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What a shame…but take heed! - ASHARQ AL-AWSAT English Archive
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Sectarian clashes erupted between Sunni and Shiite students at a girls’ school in Bahrain, and the images of terrified young students were extremely saddening. These clashes occurred against the backdrop of the division that is taking place in Bahrain under the pretext of the Shiite opposition calling for political reform.

This was not just an emotional response on my part, for I felt extremely bitter upon seeing the tears of students no older than my own daughter, but also because is this the future that we want for our Gulf region? Despite the country’s small size and capabilities, Bahrain was considered a bastion of enlightenment, and a pioneer in the fields of education and openness, however today this same country is reeling from sectarian tension! This is not the opinion of one analyst, but rather the truth on the ground, for this has reached the point that it is the Bahraini opposition itself that is calling for calm and warning those trying to incite sectarian clashes, and it is doing so after its demands reached the point of calls for a Republic of Bahrain. What is strange is that after all of this, it is the opposition itself that is warning against sectarianism, whilst their demands are fundamentally based upon a sectarian position. The reforms demanded by the opposition are based upon the proportion of Shiites in Bahrain, so what can be more sectarian than this? The Bahraini opposition are making a historic mistake, and here I must speak the truth even if this causes anger.

Rushing when making critical decisions, such as those being faced by our region today, may result in dire consequences for the entire region and its people. There is more sectarian tension today in the Gulf region than at any time before, and this represents a grave threat to regional stability, and the achievements that we have made, whether these are Sunni or Shiite. If we are not rational [in dealing with these critical moments] then the coming days will indeed be extremely dangerous. It seems that even the Bahraini opposition itself has begun to sense this, and this can be seen in it calling – in its last statement – on the security apparatus “to assume its responsibilities in protecting individuals and regions.”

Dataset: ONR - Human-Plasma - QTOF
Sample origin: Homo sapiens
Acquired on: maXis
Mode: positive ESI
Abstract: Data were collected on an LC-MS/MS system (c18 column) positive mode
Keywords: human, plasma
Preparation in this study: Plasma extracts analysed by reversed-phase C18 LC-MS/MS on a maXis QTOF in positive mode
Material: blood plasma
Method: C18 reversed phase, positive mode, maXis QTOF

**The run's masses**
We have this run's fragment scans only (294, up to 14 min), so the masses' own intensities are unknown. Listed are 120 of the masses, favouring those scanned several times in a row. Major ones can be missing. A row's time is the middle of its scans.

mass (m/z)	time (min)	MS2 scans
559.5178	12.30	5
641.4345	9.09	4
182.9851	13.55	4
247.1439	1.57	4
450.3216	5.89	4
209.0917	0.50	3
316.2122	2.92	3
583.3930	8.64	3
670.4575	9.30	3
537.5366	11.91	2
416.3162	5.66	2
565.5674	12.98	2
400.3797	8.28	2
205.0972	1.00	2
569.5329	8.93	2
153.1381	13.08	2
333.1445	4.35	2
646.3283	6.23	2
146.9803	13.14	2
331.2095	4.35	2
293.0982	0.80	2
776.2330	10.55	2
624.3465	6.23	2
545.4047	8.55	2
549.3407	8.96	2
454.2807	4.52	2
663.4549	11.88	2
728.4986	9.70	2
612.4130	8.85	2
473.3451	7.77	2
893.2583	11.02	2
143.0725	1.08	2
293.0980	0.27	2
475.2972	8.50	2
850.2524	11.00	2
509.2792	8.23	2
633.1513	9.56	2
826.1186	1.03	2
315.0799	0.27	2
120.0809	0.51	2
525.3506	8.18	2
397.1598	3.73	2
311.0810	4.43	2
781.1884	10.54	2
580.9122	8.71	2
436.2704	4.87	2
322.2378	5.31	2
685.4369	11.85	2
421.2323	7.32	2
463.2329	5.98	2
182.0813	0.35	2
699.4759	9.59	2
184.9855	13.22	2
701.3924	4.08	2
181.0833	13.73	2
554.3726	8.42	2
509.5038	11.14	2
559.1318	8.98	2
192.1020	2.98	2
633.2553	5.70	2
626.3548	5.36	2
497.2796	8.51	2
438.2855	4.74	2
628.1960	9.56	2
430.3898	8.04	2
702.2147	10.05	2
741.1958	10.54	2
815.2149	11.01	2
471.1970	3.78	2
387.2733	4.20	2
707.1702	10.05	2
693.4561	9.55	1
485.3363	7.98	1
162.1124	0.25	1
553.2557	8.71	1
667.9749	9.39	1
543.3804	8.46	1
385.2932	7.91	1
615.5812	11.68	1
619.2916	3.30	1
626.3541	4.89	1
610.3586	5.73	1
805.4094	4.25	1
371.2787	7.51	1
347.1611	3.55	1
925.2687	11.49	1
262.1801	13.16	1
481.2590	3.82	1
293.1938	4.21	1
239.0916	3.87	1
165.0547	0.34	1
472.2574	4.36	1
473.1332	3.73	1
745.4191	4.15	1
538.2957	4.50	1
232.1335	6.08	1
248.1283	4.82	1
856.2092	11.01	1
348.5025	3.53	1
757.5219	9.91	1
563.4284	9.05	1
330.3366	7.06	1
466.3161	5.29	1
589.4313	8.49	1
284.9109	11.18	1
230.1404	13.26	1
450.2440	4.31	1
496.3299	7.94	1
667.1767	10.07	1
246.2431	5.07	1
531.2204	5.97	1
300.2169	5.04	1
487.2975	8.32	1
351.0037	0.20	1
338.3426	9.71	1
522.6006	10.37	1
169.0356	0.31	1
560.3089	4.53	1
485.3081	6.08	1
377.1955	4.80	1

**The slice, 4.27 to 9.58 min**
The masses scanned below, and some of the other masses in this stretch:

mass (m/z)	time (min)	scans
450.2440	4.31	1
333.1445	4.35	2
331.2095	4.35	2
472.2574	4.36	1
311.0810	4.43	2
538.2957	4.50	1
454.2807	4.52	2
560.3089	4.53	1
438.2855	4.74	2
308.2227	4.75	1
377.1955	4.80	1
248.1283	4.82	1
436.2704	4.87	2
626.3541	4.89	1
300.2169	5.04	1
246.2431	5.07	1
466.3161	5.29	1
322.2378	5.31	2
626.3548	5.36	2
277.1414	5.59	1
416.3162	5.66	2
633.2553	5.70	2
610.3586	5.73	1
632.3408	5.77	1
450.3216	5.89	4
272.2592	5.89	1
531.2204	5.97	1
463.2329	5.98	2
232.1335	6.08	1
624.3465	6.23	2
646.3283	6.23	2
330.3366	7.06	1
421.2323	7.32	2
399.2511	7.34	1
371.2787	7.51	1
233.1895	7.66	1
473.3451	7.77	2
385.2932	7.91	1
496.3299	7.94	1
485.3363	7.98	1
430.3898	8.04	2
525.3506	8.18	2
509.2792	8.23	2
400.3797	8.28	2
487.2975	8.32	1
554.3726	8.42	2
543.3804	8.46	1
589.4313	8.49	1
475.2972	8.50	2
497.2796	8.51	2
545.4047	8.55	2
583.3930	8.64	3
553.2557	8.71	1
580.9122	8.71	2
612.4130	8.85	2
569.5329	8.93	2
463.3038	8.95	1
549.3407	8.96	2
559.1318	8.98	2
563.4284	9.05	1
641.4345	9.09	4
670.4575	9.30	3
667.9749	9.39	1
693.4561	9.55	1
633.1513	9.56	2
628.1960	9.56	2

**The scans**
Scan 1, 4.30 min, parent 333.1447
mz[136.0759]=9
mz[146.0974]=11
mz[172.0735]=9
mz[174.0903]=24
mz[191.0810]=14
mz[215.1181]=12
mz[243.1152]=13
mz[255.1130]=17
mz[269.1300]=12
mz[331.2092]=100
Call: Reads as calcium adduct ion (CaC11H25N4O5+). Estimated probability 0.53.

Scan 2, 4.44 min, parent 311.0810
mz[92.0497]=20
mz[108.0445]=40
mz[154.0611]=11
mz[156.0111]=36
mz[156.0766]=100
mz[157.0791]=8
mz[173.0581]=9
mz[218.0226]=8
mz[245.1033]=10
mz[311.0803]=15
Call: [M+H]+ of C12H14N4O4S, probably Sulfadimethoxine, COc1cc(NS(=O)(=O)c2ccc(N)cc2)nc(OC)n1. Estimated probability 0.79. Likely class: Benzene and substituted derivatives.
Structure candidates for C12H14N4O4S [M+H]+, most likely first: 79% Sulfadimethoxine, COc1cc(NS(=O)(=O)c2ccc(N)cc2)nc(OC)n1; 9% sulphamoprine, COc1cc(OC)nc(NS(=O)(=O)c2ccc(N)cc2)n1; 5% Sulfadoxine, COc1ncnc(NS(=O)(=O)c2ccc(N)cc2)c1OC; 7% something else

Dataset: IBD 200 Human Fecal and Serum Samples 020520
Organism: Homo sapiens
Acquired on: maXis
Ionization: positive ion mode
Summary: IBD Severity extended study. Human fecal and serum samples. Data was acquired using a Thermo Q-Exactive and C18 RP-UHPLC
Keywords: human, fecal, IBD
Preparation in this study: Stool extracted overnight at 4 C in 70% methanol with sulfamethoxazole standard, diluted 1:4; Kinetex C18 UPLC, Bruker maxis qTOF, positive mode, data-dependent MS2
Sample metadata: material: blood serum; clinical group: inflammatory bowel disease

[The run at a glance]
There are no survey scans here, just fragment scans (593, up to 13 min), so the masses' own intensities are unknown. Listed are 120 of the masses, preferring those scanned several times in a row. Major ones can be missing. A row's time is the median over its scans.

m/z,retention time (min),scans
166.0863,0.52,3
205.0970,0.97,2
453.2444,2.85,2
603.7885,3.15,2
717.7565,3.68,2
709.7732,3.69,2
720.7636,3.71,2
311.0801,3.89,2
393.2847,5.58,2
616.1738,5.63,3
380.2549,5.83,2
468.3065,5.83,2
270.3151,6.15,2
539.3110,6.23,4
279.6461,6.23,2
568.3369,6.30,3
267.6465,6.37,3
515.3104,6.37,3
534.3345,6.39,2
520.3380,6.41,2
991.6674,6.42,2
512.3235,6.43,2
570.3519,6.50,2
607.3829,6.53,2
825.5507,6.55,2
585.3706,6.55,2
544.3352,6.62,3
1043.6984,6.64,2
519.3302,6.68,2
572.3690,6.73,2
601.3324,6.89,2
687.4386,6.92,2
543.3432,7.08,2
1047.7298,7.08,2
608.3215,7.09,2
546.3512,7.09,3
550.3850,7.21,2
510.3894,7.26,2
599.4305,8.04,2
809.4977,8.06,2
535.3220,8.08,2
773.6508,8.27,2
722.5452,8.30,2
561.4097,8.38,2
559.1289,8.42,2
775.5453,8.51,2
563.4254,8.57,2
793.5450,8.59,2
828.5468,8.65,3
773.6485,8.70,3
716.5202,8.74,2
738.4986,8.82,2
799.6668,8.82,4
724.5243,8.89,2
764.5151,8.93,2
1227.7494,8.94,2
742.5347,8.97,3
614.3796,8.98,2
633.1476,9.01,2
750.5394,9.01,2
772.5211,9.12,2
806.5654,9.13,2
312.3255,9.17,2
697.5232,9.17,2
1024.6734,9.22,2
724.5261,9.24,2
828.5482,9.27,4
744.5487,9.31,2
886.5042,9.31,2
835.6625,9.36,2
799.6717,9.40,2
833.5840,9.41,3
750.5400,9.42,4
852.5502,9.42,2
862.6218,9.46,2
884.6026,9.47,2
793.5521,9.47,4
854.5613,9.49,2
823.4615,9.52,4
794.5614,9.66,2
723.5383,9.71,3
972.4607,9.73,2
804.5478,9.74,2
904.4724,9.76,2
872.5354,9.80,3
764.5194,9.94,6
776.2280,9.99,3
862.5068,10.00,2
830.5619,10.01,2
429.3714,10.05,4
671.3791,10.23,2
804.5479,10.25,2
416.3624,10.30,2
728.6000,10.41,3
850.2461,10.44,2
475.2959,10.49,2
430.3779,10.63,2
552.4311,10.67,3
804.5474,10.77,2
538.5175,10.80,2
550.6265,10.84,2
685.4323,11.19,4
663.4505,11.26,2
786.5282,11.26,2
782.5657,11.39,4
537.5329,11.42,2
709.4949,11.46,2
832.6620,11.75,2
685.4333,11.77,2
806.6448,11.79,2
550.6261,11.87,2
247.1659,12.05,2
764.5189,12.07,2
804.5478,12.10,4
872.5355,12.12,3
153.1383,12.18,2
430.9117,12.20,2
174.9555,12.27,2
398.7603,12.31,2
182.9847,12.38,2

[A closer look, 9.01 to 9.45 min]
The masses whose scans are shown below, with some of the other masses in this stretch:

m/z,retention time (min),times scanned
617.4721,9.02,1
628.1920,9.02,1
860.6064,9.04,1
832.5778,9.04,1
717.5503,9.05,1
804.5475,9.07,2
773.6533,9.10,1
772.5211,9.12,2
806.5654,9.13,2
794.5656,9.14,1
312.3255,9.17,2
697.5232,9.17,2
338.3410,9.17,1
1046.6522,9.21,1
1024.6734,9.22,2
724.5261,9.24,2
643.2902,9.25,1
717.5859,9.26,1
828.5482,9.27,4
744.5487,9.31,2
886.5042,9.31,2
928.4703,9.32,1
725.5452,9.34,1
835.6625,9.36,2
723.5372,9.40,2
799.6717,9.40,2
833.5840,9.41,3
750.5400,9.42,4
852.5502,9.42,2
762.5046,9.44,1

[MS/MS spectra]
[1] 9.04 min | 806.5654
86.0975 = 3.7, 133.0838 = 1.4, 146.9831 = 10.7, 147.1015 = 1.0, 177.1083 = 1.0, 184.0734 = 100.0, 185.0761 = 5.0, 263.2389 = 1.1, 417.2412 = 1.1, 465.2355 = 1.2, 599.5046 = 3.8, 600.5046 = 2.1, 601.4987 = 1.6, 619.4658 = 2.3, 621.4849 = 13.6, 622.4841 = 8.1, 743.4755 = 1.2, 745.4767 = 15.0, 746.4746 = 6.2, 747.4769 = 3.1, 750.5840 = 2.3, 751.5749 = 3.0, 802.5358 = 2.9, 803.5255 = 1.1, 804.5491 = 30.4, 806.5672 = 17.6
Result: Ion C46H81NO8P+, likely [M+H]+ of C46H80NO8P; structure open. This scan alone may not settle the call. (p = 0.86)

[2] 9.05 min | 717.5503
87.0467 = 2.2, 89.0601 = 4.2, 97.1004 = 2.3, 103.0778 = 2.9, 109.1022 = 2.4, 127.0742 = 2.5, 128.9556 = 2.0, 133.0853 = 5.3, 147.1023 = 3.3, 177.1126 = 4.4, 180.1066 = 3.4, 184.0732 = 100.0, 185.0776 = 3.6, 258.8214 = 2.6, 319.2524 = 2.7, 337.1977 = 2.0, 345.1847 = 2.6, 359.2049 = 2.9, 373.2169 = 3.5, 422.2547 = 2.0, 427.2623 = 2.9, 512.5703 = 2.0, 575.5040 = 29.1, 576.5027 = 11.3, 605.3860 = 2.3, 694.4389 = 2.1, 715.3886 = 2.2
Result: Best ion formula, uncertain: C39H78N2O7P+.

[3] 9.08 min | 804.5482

This appeal in itself is a paradox, for how can the Bahraini opposition call on the security apparatus to intervene today whilst also justifying their increasing demands upon the position taken by this same security apparatus at the beginning of the crisis? The irony here is that it is the Bahraini opposition itself that is making this appeal for security and protection from the security apparatus at the same time that we have heard a US State Department spokesman warning the Saudi Arabian security apparatus, and prior to this the Bahraini security apparatus, against intervening. The irony is that US army and National Guard units were mobilized and deployed to Los Angeles in 1992 to restore security in the wake of the LA riots which broke out after a jury issued a verdict of not guilty against 4 LA police officers over the assault of African American Rodney King. The LA riots, and the ensuing military intervention, resulted in 52 deaths and 2,392 people being injured. What is most astonishing however is that the US Ambassador to Yemen recently said “we don’t believe that demonstrations are the place where Yemen’s problems will be solved. We think the problems have to be resolved through this process of dialogue.” The question that must be asked at this point is: isn’t this precisely the same thing that Saudi Foreign Minister Saud al-Faisal said? Must our region, which is threatened by sectarianism and tribalism, reach a point where it is the protestors themselves that have to ask to be rescued by the security apparatus, as has occurred in Bahrain?

What I meant to say, particularly to the intellectuals, is that the reality of our Gulf region, including Saudi Arabia and Bahrain, is not the same as that of Egypt, Tunisia, Libya, and Yemen. It is our duty to protect our gains and to consider what is happening to ensure that what happened at the girls’ school in Bahrain does not spread to our streets and result in us saying that “it is the slackness of the official authorities in this regard which is responsible for every drop of blood that has been shed”, as the Bahraini opposition did in its statement yesterday.

Tariq Alhomayed

Tariq Alhomayed

Tariq Alhomayed is the former editor-in-chief of Asharq Al-Awsat. Mr. Alhomyed has been a guest analyst and commentator on numerous news and current affair programs, and during his distinguished career has held numerous positions at Asharq Al-Awsat, amongst other newspapers. Notably, he was the first journalist to interview Osama Bin Ladin's mother. Mr. Alhomayed holds a bachelor's degree in media studies from King Abdul Aziz University in Jeddah. He is based in London.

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